Unretouched image of the entrance gate to Bethel Cemetery. Although we have not seen the original photograph at the Ossining Historical Society, the image provided by Ken Sargeant appears to be a tintype, which enjoyed their widest use during the 1860s and 1870s.

Croton’s First Train Station

Croton's first train station, circa 1849-1850.

Croton’s first train station, circa 1849.

Croton filmmaker, journalist and history-buff Ken Sargeant has shared with us a disk of images he acquired many years ago when he was doing some work with the late Roberta Arminio at the the Ossining Historical Society. Ms. Arminio was a long-time director of the OHS, as well as the Ossining town and village historian.

We’ve selected a few rare 19th century images of Croton from Ken’s cache and are pleased to present the first in the series, courtesy of the Ossining Historical Society.

Croton’s First Train Station, circa 1849

This is a very early photograph—possibly the earliest—of the first train station in what was then called Croton Landing. The station was built in 1849 and was located on the river side of the tracks, across from the intersection of today’s North Riverside Avenue and Grand Street (then called River Street and Lower Landing Road, respectively).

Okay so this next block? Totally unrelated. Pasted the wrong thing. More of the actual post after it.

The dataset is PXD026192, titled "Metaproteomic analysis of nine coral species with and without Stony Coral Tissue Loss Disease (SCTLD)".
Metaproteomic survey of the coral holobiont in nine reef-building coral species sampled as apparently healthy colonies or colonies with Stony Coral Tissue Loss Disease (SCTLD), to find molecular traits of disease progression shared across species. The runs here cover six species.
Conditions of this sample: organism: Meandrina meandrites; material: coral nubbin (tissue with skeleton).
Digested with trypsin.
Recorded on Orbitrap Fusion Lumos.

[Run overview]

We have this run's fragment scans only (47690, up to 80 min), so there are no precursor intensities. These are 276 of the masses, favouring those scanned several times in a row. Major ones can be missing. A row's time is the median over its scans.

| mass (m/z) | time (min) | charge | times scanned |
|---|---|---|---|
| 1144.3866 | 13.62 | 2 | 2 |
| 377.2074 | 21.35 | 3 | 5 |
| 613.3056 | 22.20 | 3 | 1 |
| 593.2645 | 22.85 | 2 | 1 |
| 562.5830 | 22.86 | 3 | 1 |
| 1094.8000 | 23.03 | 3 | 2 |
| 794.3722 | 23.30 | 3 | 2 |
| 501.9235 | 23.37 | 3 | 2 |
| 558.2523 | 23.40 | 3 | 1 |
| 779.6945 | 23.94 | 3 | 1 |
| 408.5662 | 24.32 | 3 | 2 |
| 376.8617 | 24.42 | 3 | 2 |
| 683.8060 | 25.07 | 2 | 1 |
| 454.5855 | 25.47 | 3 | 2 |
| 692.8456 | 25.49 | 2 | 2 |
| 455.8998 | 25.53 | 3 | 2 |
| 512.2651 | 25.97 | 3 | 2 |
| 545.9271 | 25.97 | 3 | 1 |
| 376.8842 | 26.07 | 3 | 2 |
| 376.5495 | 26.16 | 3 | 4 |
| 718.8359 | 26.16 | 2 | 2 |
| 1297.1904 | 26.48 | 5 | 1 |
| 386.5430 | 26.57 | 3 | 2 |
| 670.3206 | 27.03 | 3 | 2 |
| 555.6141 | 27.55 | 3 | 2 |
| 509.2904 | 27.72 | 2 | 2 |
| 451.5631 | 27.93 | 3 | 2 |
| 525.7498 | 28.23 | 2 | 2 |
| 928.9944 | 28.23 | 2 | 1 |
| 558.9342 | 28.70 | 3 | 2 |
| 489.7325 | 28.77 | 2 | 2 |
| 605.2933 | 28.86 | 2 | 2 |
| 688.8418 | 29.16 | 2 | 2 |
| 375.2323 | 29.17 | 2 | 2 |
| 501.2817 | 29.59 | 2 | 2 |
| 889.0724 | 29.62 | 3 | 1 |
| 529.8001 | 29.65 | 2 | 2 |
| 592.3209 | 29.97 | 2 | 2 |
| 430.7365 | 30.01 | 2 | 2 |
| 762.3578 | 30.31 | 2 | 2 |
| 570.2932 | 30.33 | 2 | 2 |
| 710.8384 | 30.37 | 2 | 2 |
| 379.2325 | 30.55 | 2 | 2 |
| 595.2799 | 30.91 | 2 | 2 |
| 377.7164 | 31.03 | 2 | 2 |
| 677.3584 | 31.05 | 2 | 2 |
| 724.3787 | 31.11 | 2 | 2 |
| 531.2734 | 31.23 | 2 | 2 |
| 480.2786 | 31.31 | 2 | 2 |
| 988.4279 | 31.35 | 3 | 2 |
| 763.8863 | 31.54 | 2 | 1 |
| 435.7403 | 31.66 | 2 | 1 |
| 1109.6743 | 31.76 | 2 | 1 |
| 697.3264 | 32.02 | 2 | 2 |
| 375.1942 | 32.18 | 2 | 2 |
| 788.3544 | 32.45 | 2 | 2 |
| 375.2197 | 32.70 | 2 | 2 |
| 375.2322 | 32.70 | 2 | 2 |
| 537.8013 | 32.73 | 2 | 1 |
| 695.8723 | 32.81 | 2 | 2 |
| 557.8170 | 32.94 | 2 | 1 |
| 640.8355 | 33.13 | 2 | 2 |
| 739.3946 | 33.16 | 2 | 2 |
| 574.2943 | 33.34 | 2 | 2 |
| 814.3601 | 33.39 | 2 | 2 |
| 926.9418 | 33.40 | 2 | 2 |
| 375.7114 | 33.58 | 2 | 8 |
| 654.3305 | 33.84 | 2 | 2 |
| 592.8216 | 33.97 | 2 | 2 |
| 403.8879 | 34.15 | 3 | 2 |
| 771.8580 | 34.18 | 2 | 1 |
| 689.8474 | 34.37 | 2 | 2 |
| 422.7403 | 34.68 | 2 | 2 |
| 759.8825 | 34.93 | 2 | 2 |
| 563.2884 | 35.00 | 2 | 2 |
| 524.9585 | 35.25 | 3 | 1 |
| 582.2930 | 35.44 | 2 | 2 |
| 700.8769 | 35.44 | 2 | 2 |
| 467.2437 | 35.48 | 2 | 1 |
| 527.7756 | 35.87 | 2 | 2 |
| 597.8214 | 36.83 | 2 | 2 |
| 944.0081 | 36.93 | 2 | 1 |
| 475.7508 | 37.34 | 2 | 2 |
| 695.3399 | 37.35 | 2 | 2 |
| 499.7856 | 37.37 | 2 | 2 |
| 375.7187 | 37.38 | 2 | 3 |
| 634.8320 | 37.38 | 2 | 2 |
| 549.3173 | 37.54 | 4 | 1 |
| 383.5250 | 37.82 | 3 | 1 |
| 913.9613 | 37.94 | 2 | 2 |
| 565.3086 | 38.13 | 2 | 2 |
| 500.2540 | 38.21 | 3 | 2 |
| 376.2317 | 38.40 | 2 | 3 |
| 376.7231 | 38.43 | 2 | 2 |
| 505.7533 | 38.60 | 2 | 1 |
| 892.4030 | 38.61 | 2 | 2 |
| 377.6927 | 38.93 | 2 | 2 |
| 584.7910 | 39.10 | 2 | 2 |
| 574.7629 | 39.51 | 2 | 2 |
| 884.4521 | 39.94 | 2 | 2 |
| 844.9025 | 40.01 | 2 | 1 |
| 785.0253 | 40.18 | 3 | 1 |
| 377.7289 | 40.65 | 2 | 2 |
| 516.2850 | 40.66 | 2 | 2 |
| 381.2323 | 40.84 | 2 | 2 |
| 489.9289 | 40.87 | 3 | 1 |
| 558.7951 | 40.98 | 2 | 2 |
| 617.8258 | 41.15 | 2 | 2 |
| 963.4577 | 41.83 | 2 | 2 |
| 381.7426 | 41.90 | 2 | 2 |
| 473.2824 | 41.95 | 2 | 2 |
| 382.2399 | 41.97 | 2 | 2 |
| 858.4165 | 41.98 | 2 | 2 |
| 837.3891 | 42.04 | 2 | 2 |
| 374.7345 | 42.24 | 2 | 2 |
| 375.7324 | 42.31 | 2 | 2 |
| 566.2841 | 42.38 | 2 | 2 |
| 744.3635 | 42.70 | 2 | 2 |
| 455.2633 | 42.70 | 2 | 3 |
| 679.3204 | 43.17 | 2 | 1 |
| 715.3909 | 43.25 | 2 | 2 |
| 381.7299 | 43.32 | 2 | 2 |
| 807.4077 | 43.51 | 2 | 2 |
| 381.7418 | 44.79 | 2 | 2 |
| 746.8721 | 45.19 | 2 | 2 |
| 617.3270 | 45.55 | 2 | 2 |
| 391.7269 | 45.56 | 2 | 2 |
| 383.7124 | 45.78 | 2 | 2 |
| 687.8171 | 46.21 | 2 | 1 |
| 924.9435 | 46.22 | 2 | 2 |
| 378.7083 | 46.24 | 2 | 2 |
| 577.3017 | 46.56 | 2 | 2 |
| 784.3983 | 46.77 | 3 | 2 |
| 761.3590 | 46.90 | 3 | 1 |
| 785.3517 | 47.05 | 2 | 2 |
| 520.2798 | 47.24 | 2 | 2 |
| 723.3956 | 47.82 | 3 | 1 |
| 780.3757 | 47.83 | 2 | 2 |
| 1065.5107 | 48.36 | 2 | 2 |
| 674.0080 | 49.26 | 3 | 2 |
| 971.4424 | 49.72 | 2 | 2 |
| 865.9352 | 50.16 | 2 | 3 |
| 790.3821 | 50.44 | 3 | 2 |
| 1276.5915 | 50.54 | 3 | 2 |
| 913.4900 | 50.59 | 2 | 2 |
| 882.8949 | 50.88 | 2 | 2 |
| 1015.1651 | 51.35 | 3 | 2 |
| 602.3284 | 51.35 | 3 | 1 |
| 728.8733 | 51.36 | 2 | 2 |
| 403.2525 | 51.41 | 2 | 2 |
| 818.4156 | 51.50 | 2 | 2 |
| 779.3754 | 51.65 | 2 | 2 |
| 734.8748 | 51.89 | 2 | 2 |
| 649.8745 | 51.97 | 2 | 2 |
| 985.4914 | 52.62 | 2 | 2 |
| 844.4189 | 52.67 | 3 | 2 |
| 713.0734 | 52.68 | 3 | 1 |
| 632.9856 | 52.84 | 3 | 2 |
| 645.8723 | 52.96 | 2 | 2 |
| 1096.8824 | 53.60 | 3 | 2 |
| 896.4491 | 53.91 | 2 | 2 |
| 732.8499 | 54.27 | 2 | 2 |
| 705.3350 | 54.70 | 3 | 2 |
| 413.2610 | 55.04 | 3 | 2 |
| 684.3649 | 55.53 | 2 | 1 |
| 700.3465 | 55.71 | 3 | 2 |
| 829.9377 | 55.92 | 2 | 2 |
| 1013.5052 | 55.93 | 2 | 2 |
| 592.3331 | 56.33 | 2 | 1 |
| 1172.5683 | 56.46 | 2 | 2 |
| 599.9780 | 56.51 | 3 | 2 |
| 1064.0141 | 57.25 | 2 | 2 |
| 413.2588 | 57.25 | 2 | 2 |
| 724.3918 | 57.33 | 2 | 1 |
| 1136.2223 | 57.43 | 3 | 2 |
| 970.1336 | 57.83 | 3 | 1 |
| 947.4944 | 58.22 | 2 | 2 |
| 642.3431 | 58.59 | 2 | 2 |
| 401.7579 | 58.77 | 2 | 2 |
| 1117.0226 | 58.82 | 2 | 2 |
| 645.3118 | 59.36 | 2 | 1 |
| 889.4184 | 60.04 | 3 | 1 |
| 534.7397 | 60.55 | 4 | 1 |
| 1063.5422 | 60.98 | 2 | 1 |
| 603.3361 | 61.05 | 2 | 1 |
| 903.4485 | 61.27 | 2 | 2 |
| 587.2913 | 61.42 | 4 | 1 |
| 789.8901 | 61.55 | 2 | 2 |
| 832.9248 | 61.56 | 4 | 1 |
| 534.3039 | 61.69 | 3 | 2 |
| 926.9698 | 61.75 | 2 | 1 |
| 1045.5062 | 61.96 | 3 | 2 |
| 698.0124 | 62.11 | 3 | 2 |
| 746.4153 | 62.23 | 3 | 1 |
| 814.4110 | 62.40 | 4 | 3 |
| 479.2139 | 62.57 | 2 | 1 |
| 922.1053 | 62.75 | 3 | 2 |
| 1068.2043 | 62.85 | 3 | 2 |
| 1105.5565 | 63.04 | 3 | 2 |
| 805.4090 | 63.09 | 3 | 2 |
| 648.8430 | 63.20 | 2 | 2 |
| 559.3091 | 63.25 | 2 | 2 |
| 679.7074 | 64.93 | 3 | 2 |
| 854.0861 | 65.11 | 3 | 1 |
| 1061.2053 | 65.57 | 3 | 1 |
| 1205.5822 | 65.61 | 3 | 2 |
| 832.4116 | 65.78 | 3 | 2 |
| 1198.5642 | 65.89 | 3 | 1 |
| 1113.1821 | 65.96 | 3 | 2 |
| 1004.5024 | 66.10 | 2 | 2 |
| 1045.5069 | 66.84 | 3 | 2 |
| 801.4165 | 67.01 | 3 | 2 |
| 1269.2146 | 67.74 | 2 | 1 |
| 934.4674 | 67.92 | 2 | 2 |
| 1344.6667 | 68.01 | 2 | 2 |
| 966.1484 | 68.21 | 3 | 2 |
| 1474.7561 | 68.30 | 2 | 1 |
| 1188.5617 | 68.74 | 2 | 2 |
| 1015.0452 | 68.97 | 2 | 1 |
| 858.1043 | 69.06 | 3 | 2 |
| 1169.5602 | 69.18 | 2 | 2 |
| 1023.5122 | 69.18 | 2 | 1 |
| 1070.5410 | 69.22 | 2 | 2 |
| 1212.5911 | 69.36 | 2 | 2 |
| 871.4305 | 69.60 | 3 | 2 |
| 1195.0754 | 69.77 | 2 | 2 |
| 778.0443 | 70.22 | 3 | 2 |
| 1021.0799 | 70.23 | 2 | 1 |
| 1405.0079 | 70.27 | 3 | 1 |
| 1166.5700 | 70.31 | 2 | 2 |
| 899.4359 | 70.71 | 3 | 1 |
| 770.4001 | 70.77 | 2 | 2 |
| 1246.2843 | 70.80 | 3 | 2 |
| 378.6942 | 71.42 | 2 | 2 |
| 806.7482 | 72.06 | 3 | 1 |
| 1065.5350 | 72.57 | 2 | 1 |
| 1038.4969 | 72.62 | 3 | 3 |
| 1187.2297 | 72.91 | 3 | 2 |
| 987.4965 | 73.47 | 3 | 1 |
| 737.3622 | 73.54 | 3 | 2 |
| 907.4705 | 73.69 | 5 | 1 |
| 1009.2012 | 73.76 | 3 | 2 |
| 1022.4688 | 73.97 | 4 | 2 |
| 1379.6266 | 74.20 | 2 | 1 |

There is a different photograph of this station in the Croton Historical Society’s Images of America book—which you can order here or purchase at the CHS office in the Municipal Building—but it was taken from the opposite side of the building and appears to be a later image.

What’s significant about this photograph is that it shows the shore of the Hudson River before it was greatly extended with landfill and also nicely juxtaposes the old and new modes of transportation.

Below is a detail of the area from a map of the property of Phillip G. Van Wyck.1 The map helps approximate the age of the photo because it shows landfill and buildings on the river side of the station which don’t appear in the photograph. The map is dated 1850, making it likely that the photograph dates from 1849, the year the station was constructed.

Detail from an 1850 map of the property of Phillip G. Van Wyck in Croton. The road on the right is today's Grand Street, then called Lower Landing Road.

Detail from an 1850 map of the property of Phillip G. Van Wyck in Croton.
The road on the right is today’s Grand Street, then called Lower Landing Road.

Coming next: A photograph of the ornamental wooden arch and gate that once greeted worshippers and mourners visiting Bethel Cemetery.


  1. For more on the Van Wyck map, see this previous post.